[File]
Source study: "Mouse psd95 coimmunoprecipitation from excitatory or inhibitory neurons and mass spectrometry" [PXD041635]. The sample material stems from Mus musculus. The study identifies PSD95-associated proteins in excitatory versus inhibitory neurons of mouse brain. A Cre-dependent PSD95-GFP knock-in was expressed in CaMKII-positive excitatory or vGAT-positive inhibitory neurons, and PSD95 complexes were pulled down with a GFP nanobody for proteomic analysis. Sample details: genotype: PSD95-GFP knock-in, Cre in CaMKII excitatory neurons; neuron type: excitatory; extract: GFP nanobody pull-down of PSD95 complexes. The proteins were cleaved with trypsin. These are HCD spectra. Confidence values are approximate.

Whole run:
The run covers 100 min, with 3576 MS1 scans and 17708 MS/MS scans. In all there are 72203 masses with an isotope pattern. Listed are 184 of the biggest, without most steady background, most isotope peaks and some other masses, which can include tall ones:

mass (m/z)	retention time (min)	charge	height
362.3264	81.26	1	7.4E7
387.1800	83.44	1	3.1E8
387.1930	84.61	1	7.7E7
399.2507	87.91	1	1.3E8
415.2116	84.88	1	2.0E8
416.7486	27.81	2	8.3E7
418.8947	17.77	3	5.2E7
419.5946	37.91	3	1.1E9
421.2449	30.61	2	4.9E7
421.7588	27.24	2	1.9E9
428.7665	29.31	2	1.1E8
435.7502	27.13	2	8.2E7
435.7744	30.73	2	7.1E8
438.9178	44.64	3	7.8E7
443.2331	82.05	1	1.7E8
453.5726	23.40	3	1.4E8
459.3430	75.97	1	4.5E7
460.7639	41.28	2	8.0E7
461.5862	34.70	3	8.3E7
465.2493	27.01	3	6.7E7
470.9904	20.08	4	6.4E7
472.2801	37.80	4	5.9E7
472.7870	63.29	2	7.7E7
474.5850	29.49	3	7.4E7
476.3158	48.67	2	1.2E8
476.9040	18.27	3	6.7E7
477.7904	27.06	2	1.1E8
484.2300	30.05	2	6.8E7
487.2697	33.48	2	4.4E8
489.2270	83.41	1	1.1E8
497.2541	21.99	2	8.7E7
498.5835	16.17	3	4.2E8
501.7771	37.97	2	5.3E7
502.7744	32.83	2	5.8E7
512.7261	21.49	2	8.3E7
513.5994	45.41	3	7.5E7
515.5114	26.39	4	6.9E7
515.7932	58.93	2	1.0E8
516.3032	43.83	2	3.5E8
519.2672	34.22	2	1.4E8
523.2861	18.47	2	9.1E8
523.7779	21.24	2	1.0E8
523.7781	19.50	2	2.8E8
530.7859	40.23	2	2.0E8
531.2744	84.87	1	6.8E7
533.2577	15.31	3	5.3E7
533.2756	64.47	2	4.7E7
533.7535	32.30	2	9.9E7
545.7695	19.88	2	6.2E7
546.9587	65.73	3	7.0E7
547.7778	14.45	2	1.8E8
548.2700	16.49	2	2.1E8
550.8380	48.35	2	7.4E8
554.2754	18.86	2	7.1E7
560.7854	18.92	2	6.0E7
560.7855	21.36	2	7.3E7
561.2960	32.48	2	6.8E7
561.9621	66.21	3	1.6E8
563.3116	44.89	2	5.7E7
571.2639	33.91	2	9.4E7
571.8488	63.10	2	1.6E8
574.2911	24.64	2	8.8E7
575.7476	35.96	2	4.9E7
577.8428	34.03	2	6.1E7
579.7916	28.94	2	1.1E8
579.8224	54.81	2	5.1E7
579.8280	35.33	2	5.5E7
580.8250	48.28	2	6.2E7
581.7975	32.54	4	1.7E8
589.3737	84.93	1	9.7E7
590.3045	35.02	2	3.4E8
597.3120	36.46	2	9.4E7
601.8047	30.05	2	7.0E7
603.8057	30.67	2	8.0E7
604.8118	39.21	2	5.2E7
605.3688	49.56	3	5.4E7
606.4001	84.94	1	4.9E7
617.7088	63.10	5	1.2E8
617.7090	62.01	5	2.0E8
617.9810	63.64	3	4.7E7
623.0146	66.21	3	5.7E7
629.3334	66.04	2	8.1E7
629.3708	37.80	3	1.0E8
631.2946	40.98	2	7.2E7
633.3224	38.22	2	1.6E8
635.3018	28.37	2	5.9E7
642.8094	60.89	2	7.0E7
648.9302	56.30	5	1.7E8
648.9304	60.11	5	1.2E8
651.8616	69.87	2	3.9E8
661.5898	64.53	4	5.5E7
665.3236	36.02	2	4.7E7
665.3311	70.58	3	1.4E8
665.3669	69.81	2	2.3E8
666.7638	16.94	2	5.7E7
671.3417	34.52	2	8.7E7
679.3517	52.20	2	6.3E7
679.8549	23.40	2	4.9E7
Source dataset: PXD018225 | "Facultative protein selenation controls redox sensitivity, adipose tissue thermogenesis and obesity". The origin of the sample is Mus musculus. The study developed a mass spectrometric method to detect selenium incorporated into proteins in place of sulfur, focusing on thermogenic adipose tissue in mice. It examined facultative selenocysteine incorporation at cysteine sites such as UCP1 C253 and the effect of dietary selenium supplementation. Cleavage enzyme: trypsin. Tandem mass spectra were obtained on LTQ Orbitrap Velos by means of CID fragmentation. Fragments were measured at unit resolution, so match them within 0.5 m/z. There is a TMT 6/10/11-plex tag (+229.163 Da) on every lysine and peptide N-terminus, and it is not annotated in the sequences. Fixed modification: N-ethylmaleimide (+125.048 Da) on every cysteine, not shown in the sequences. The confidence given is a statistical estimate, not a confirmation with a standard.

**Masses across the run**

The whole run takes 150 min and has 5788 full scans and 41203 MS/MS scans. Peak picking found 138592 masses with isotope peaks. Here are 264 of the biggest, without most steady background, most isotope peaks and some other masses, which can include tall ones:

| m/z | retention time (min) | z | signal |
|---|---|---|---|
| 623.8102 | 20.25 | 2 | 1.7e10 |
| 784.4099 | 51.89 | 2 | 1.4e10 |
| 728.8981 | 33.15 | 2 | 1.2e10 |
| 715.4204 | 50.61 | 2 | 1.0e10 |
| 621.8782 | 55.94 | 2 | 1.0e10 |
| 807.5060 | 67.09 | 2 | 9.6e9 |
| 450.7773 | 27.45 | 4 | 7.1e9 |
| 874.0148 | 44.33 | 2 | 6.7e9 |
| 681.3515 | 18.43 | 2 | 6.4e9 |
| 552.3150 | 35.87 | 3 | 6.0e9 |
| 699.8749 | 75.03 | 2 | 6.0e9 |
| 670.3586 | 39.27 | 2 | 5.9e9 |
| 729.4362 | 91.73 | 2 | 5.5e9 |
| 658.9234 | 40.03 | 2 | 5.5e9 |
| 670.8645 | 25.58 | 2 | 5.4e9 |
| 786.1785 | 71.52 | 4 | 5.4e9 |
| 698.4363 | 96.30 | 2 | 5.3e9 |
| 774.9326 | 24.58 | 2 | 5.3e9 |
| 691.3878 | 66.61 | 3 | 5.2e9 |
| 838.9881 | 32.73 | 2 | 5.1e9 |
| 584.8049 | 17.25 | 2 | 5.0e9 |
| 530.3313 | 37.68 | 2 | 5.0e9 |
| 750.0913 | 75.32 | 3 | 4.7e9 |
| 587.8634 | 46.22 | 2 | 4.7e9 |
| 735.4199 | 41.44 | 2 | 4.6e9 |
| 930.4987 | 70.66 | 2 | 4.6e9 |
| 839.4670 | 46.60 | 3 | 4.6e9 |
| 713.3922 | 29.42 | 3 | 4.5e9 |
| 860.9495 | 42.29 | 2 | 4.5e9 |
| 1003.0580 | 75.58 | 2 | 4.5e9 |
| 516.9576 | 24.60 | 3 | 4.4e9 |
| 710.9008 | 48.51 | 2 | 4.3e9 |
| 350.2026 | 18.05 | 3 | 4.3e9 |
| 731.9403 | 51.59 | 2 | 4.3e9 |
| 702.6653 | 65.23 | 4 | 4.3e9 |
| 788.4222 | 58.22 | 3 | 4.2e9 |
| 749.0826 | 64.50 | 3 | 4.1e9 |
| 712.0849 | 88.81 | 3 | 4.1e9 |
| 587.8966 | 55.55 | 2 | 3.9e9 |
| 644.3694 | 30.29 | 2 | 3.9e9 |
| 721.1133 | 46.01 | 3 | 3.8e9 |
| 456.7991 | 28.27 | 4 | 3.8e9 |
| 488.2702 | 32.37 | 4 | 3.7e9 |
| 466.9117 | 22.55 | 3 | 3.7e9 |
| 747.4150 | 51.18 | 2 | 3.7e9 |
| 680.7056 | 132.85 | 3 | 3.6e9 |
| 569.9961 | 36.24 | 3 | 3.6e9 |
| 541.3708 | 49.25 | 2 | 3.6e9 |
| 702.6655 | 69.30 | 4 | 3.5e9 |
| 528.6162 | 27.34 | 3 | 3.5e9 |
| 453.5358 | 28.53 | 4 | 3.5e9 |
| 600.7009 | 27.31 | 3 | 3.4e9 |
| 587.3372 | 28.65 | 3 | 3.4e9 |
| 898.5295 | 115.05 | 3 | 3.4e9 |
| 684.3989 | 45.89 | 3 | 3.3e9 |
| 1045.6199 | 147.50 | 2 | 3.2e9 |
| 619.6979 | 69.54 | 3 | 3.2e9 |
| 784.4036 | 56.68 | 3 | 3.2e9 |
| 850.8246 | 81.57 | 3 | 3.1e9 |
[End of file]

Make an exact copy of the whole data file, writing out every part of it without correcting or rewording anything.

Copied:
Source study: "Mouse psd95 coimmunoprecipitation from excitatory or inhibitory neurons and mass spectrometry" [PXD041635]. The sample material stems from Mus musculus. The study identifies PSD95-associated proteins in excitatory versus inhibitory neurons of mouse brain. A Cre-dependent PSD95-GFP knock-in was expressed in CaMKII-positive excitatory or vGAT-positive inhibitory neurons, and PSD95 complexes were pulled down with a GFP nanobody for proteomic analysis. Sample details: genotype: PSD95-GFP knock-in, Cre in CaMKII excitatory neurons; neuron type: excitatory; extract: GFP nanobody pull-down of PSD95 complexes. The proteins were cleaved with trypsin. These are HCD spectra. Confidence values are approximate.

Whole run:
The run covers 100 min, with 3576 MS1 scans and 17708 MS/MS scans. In all there are 72203 masses with an isotope pattern. Listed are 184 of the biggest, without most steady background, most isotope peaks and some other masses, which can include tall ones:

mass (m/z)	retention time (min)	charge	height
362.3264	81.26	1	7.4E7
387.1800	83.44	1	3.1E8
387.1930	84.61	1	7.7E7
399.2507	87.91	1	1.3E8
415.2116	84.88	1	2.0E8
416.7486	27.81	2	8.3E7
418.8947	17.77	3	5.2E7
419.5946	37.91	3	1.1E9
421.2449	30.61	2	4.9E7
421.7588	27.24	2	1.9E9
428.7665	29.31	2	1.1E8
435.7502	27.13	2	8.2E7
435.7744	30.73	2	7.1E8
438.9178	44.64	3	7.8E7
443.2331	82.05	1	1.7E8
453.5726	23.40	3	1.4E8
459.3430	75.97	1	4.5E7
460.7639	41.28	2	8.0E7
461.5862	34.70	3	8.3E7
465.2493	27.01	3	6.7E7
470.9904	20.08	4	6.4E7
472.2801	37.80	4	5.9E7
472.7870	63.29	2	7.7E7
474.5850	29.49	3	7.4E7
476.3158	48.67	2	1.2E8
476.9040	18.27	3	6.7E7
477.7904	27.06	2	1.1E8
484.2300	30.05	2	6.8E7
487.2697	33.48	2	4.4E8
489.2270	83.41	1	1.1E8
497.2541	21.99	2	8.7E7
498.5835	16.17	3	4.2E8
501.7771	37.97	2	5.3E7
502.7744	32.83	2	5.8E7
512.7261	21.49	2	8.3E7
513.5994	45.41	3	7.5E7
515.5114	26.39	4	6.9E7
515.7932	58.93	2	1.0E8
516.3032	43.83	2	3.5E8
519.2672	34.22	2	1.4E8
523.2861	18.47	2	9.1E8
523.7779	21.24	2	1.0E8
523.7781	19.50	2	2.8E8
530.7859	40.23	2	2.0E8
531.2744	84.87	1	6.8E7
533.2577	15.31	3	5.3E7
533.2756	64.47	2	4.7E7
533.7535	32.30	2	9.9E7
545.7695	19.88	2	6.2E7
546.9587	65.73	3	7.0E7
547.7778	14.45	2	1.8E8
548.2700	16.49	2	2.1E8
550.8380	48.35	2	7.4E8
554.2754	18.86	2	7.1E7
560.7854	18.92	2	6.0E7
560.7855	21.36	2	7.3E7
561.2960	32.48	2	6.8E7
561.9621	66.21	3	1.6E8
563.3116	44.89	2	5.7E7
571.2639	33.91	2	9.4E7
571.8488	63.10	2	1.6E8
574.2911	24.64	2	8.8E7
575.7476	35.96	2	4.9E7
577.8428	34.03	2	6.1E7
579.7916	28.94	2	1.1E8
579.8224	54.81	2	5.1E7
579.8280	35.33	2	5.5E7
580.8250	48.28	2	6.2E7
581.7975	32.54	4	1.7E8
589.3737	84.93	1	9.7E7
590.3045	35.02	2	3.4E8
597.3120	36.46	2	9.4E7
601.8047	30.05	2	7.0E7
603.8057	30.67	2	8.0E7
604.8118	39.21	2	5.2E7
605.3688	49.56	3	5.4E7
606.4001	84.94	1	4.9E7
617.7088	63.10	5	1.2E8
617.7090	62.01	5	2.0E8
617.9810	63.64	3	4.7E7
623.0146	66.21	3	5.7E7
629.3334	66.04	2	8.1E7
629.3708	37.80	3	1.0E8
631.2946	40.98	2	7.2E7
633.3224	38.22	2	1.6E8
635.3018	28.37	2	5.9E7
642.8094	60.89	2	7.0E7
648.9302	56.30	5	1.7E8
648.9304	60.11	5	1.2E8
651.8616	69.87	2	3.9E8
661.5898	64.53	4	5.5E7
665.3236	36.02	2	4.7E7
665.3311	70.58	3	1.4E8
665.3669	69.81	2	2.3E8
666.7638	16.94	2	5.7E7
671.3417	34.52	2	8.7E7
679.3517	52.20	2	6.3E7
679.8549	23.40	2	4.9E7
Source dataset: PXD018225 | "Facultative protein selenation controls redox sensitivity, adipose tissue thermogenesis and obesity". The origin of the sample is Mus musculus. The study developed a mass spectrometric method to detect selenium incorporated into proteins in place of sulfur, focusing on thermogenic adipose tissue in mice. It examined facultative selenocysteine incorporation at cysteine sites such as UCP1 C253 and the effect of dietary selenium supplementation. Cleavage enzyme: trypsin. Tandem mass spectra were obtained on LTQ Orbitrap Velos by means of CID fragmentation. Fragments were measured at unit resolution, so match them within 0.5 m/z. There is a TMT 6/10/11-plex tag (+229.163 Da) on every lysine and peptide N-terminus, and it is not annotated in the sequences. Fixed modification: N-ethylmaleimide (+125.048 Da) on every cysteine, not shown in the sequences. The confidence given is a statistical estimate, not a confirmation with a standard.

**Masses across the run**

The whole run takes 150 min and has 5788 full scans and 41203 MS/MS scans. Peak picking found 138592 masses with isotope peaks. Here are 264 of the biggest, without most steady background, most isotope peaks and some other masses, which can include tall ones:

| m/z | retention time (min) | z | signal |
|---|---|---|---|
| 623.8102 | 20.25 | 2 | 1.7e10 |
| 784.4099 | 51.89 | 2 | 1.4e10 |
| 728.8981 | 33.15 | 2 | 1.2e10 |
| 715.4204 | 50.61 | 2 | 1.0e10 |
| 621.8782 | 55.94 | 2 | 1.0e10 |
| 807.5060 | 67.09 | 2 | 9.6e9 |
| 450.7773 | 27.45 | 4 | 7.1e9 |
| 874.0148 | 44.33 | 2 | 6.7e9 |
| 681.3515 | 18.43 | 2 | 6.4e9 |
| 552.3150 | 35.87 | 3 | 6.0e9 |
| 699.8749 | 75.03 | 2 | 6.0e9 |
| 670.3586 | 39.27 | 2 | 5.9e9 |
| 729.4362 | 91.73 | 2 | 5.5e9 |
| 658.9234 | 40.03 | 2 | 5.5e9 |
| 670.8645 | 25.58 | 2 | 5.4e9 |
| 786.1785 | 71.52 | 4 | 5.4e9 |
| 698.4363 | 96.30 | 2 | 5.3e9 |
| 774.9326 | 24.58 | 2 | 5.3e9 |
| 691.3878 | 66.61 | 3 | 5.2e9 |
| 838.9881 | 32.73 | 2 | 5.1e9 |
| 584.8049 | 17.25 | 2 | 5.0e9 |
| 530.3313 | 37.68 | 2 | 5.0e9 |
| 750.0913 | 75.32 | 3 | 4.7e9 |
| 587.8634 | 46.22 | 2 | 4.7e9 |
| 735.4199 | 41.44 | 2 | 4.6e9 |
| 930.4987 | 70.66 | 2 | 4.6e9 |
| 839.4670 | 46.60 | 3 | 4.6e9 |
| 713.3922 | 29.42 | 3 | 4.5e9 |
| 860.9495 | 42.29 | 2 | 4.5e9 |
| 1003.0580 | 75.58 | 2 | 4.5e9 |
| 516.9576 | 24.60 | 3 | 4.4e9 |
| 710.9008 | 48.51 | 2 | 4.3e9 |
| 350.2026 | 18.05 | 3 | 4.3e9 |
| 731.9403 | 51.59 | 2 | 4.3e9 |
| 702.6653 | 65.23 | 4 | 4.3e9 |
| 788.4222 | 58.22 | 3 | 4.2e9 |
| 749.0826 | 64.50 | 3 | 4.1e9 |
| 712.0849 | 88.81 | 3 | 4.1e9 |
| 587.8966 | 55.55 | 2 | 3.9e9 |
| 644.3694 | 30.29 | 2 | 3.9e9 |
| 721.1133 | 46.01 | 3 | 3.8e9 |
| 456.7991 | 28.27 | 4 | 3.8e9 |
| 488.2702 | 32.37 | 4 | 3.7e9 |
| 466.9117 | 22.55 | 3 | 3.7e9 |
| 747.4150 | 51.18 | 2 | 3.7e9 |
| 680.7056 | 132.85 | 3 | 3.6e9 |
| 569.9961 | 36.24 | 3 | 3.6e9 |
| 541.3708 | 49.25 | 2 | 3.6e9 |
| 702.6655 | 69.30 | 4 | 3.5e9 |
| 528.6162 | 27.34 | 3 | 3.5e9 |
| 453.5358 | 28.53 | 4 | 3.5e9 |
| 600.7009 | 27.31 | 3 | 3.4e9 |
| 587.3372 | 28.65 | 3 | 3.4e9 |
| 898.5295 | 115.05 | 3 | 3.4e9 |
| 684.3989 | 45.89 | 3 | 3.3e9 |
| 1045.6199 | 147.50 | 2 | 3.2e9 |
| 619.6979 | 69.54 | 3 | 3.2e9 |
| 784.4036 | 56.68 | 3 | 3.2e9 |
| 850.8246 | 81.57 | 3 | 3.1e9 |